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Personal spending rose less than forecast in November
WASHINGTON — A report released Friday by the Commerce Department showed that U.S. consumer spending edged up 0.1% in November, less than forecast and reflecting an economy that continues to struggle.
Incomes also grew 0.1% in November, the weakest in three months, after a 0.4% rise in October. The median estimate for spending in a Bloomberg News survey of economists called for a 0.3% advance.
“In the absence of a significant pickup in income, we won’t see a big boost in spending,” Yelena Shulyatyeva, an economist at BNP Paribas in New York, told Bloomberg. “The momentum will slow in the fourth quarter, but the economy is still growing.”
Projections among the 79 economists in the Bloomberg survey for spending ranged from increases of 0.2% to 0.6%.
Wages and salaries decreased 0.1% after a 0.6% gain.
Consumer confidence up in United States, global economy still dark cloud
NEW YORK — The Conference Board Leading Economic Index for the United States increased 0.5% in November to 118 (baseline based on 100 in 2004), following a 0.9% increase in October, and a 0.1% increase in September, the Conference Board announced Thursday.
“November’s increase in the LEI for the U.S. was widespread among the leading indicators and continues to suggest that the risk of an economic downturn in the near term has receded," stated Ataman Ozyildirim, economist at the Conference Board. "Interest rate spread and housing permits made the largest contributions to the LEI this month, overcoming a falling average workweek in manufacturing, which reversed its October gain. The CEI also rose on improving employment and personal income although industrial production fell in November.”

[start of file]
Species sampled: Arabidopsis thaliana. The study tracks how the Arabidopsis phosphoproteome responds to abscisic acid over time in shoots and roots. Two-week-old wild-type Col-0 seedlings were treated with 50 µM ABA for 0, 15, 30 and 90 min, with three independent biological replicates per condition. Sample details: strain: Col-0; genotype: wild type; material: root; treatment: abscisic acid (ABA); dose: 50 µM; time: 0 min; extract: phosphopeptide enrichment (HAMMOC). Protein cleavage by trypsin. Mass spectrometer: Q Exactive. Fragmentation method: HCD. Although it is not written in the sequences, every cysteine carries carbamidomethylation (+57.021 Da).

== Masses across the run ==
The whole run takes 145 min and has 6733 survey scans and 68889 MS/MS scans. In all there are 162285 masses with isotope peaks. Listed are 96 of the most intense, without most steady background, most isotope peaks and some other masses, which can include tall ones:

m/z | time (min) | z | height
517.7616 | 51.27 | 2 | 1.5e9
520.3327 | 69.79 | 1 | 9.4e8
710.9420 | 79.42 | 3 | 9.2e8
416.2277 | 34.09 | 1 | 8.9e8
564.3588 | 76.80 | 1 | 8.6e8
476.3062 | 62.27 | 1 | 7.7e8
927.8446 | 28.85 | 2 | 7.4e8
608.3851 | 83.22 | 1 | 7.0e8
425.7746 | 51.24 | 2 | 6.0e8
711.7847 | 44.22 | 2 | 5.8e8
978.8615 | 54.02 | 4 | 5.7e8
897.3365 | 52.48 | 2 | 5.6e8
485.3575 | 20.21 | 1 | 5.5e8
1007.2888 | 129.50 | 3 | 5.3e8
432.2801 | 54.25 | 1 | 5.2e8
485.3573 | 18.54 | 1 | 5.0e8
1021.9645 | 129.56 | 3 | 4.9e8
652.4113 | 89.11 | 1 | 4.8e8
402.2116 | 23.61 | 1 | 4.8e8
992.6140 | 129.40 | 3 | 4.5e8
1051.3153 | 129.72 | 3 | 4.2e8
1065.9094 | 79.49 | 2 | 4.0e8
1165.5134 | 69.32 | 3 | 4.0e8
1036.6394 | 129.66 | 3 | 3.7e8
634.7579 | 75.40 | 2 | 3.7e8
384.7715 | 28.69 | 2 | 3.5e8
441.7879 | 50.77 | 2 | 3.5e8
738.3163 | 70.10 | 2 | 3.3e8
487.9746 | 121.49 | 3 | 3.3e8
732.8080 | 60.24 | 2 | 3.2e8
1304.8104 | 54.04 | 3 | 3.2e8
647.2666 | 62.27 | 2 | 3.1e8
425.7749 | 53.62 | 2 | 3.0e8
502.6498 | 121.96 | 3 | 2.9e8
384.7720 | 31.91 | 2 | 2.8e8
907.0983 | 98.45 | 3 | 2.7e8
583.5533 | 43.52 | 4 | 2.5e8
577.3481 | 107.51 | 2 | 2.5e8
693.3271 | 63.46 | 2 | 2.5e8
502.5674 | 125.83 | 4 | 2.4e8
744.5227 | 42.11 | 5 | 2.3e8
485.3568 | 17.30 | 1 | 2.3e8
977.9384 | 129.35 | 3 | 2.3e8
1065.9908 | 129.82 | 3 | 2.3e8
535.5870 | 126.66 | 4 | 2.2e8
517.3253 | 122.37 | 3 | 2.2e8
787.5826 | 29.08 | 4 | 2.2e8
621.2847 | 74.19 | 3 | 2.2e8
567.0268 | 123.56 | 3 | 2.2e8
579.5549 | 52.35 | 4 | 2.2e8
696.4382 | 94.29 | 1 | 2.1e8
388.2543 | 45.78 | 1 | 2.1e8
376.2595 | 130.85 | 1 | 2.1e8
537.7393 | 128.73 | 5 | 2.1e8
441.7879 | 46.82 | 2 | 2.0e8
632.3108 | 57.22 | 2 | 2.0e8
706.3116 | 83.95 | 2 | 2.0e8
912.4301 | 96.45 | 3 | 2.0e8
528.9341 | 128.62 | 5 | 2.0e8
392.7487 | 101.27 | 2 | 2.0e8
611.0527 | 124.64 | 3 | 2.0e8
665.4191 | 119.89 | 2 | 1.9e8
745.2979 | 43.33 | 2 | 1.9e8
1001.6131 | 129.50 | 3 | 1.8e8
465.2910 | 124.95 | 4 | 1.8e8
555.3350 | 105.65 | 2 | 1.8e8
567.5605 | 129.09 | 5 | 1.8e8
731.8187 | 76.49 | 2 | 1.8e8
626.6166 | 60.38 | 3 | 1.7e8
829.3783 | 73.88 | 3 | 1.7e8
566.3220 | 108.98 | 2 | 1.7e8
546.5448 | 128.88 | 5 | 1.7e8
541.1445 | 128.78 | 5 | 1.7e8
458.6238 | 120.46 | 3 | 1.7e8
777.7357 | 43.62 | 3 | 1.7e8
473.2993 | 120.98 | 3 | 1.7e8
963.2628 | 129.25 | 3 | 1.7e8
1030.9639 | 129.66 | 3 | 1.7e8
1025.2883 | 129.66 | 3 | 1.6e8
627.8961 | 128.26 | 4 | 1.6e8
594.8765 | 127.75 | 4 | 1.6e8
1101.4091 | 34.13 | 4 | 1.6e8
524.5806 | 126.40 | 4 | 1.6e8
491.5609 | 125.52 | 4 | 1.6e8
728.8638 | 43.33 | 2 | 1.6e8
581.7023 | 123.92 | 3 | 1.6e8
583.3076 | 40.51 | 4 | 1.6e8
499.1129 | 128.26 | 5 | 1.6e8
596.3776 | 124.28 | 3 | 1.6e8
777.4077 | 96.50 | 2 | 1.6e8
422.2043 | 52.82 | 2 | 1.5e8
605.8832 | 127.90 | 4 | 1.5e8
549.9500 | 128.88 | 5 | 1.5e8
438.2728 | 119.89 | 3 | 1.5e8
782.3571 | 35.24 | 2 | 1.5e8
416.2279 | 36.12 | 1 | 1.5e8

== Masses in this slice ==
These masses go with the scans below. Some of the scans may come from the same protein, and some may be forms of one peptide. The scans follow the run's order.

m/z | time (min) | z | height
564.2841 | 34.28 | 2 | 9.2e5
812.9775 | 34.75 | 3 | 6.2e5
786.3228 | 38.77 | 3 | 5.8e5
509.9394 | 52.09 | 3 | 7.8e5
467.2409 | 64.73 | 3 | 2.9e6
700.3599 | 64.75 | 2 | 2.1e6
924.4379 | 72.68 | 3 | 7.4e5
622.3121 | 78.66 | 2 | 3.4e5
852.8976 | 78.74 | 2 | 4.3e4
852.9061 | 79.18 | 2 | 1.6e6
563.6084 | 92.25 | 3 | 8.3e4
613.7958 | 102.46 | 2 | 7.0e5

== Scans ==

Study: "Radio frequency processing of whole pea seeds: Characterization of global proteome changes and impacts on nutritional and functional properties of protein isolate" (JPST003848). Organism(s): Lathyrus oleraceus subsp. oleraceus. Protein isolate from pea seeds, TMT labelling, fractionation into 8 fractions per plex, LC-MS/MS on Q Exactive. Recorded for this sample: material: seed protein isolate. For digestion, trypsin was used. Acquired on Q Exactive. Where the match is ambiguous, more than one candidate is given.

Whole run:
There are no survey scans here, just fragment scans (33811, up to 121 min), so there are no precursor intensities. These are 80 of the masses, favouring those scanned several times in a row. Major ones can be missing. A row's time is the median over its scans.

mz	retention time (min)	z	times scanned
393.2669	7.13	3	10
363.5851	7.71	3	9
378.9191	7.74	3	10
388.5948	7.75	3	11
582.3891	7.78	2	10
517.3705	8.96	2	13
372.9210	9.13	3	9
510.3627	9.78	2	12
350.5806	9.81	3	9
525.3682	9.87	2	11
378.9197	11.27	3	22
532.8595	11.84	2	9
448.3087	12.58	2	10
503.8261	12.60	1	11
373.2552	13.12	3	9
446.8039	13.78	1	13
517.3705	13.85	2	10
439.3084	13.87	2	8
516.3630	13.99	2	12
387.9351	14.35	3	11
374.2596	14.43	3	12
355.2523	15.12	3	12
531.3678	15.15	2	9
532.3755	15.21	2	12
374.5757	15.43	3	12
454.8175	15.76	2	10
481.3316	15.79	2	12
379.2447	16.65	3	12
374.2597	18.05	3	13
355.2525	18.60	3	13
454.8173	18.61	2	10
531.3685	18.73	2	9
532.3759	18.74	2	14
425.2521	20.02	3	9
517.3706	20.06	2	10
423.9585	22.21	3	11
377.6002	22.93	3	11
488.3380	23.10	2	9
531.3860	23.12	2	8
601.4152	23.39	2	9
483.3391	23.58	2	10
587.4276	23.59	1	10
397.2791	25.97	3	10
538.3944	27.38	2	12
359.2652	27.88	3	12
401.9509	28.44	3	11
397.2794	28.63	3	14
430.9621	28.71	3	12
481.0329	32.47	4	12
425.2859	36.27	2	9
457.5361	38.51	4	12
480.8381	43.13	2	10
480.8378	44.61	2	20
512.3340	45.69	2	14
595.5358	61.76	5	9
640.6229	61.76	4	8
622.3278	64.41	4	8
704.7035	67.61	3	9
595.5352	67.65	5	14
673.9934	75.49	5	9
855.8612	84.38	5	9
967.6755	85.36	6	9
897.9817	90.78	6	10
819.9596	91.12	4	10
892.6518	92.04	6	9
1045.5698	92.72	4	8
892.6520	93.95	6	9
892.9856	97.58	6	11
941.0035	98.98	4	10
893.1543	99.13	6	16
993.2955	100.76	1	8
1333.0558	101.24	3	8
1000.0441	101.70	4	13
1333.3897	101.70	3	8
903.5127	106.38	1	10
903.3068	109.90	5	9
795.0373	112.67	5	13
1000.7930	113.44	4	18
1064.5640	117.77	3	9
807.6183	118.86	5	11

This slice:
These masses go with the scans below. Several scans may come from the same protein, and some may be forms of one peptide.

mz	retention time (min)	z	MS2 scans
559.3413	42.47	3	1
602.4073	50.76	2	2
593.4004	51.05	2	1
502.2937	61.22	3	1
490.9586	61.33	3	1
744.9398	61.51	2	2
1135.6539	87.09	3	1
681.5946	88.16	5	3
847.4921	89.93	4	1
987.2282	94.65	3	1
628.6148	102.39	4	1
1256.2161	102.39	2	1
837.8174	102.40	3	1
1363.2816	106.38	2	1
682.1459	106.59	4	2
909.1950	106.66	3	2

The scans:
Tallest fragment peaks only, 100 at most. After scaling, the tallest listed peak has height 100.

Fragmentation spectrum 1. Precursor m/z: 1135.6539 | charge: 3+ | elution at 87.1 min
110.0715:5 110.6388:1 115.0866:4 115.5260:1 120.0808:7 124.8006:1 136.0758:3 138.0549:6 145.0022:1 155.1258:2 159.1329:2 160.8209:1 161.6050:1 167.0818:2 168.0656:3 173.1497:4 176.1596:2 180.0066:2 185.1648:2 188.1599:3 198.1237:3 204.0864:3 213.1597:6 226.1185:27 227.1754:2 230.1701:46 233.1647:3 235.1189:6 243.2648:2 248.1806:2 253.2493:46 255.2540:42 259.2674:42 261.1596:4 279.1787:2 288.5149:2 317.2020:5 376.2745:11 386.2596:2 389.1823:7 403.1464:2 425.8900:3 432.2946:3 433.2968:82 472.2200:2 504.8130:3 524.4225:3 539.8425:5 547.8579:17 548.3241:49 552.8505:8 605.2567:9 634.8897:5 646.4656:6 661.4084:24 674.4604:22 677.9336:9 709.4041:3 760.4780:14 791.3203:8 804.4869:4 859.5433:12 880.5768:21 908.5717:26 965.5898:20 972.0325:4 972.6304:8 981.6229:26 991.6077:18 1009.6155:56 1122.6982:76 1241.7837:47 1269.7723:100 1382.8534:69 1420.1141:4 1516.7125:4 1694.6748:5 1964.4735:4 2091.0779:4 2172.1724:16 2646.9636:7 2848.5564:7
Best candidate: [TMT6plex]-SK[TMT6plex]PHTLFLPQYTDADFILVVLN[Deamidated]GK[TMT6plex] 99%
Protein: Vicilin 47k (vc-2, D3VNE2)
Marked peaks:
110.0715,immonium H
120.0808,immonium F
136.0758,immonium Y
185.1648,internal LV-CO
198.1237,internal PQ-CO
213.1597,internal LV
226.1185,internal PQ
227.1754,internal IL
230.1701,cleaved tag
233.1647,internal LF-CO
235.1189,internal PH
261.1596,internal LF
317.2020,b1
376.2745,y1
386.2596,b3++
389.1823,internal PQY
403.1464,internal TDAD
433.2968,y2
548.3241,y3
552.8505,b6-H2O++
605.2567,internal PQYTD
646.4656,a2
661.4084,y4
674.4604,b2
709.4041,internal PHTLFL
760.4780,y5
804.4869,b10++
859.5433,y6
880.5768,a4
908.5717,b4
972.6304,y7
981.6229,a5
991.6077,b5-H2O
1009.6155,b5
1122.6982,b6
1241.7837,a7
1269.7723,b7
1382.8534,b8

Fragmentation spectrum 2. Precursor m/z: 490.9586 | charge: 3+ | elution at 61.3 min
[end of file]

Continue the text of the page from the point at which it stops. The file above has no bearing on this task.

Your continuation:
"The LEI is pointing to continued growth this winter, possibly even gaining momentum by spring," added Ken Goldstein, also an economist at the Conference Board. "For the second month in a row, building permits made a relatively strong contribution and there is a chance that the long decline in housing is finally slowing. However, this somewhat positive outlook for the domestic economy is at odds with a global economy that appears to be losing steam. In particular, a deeper-than-expected recession in Europe could easily derail the outlook for the U.S. economy.”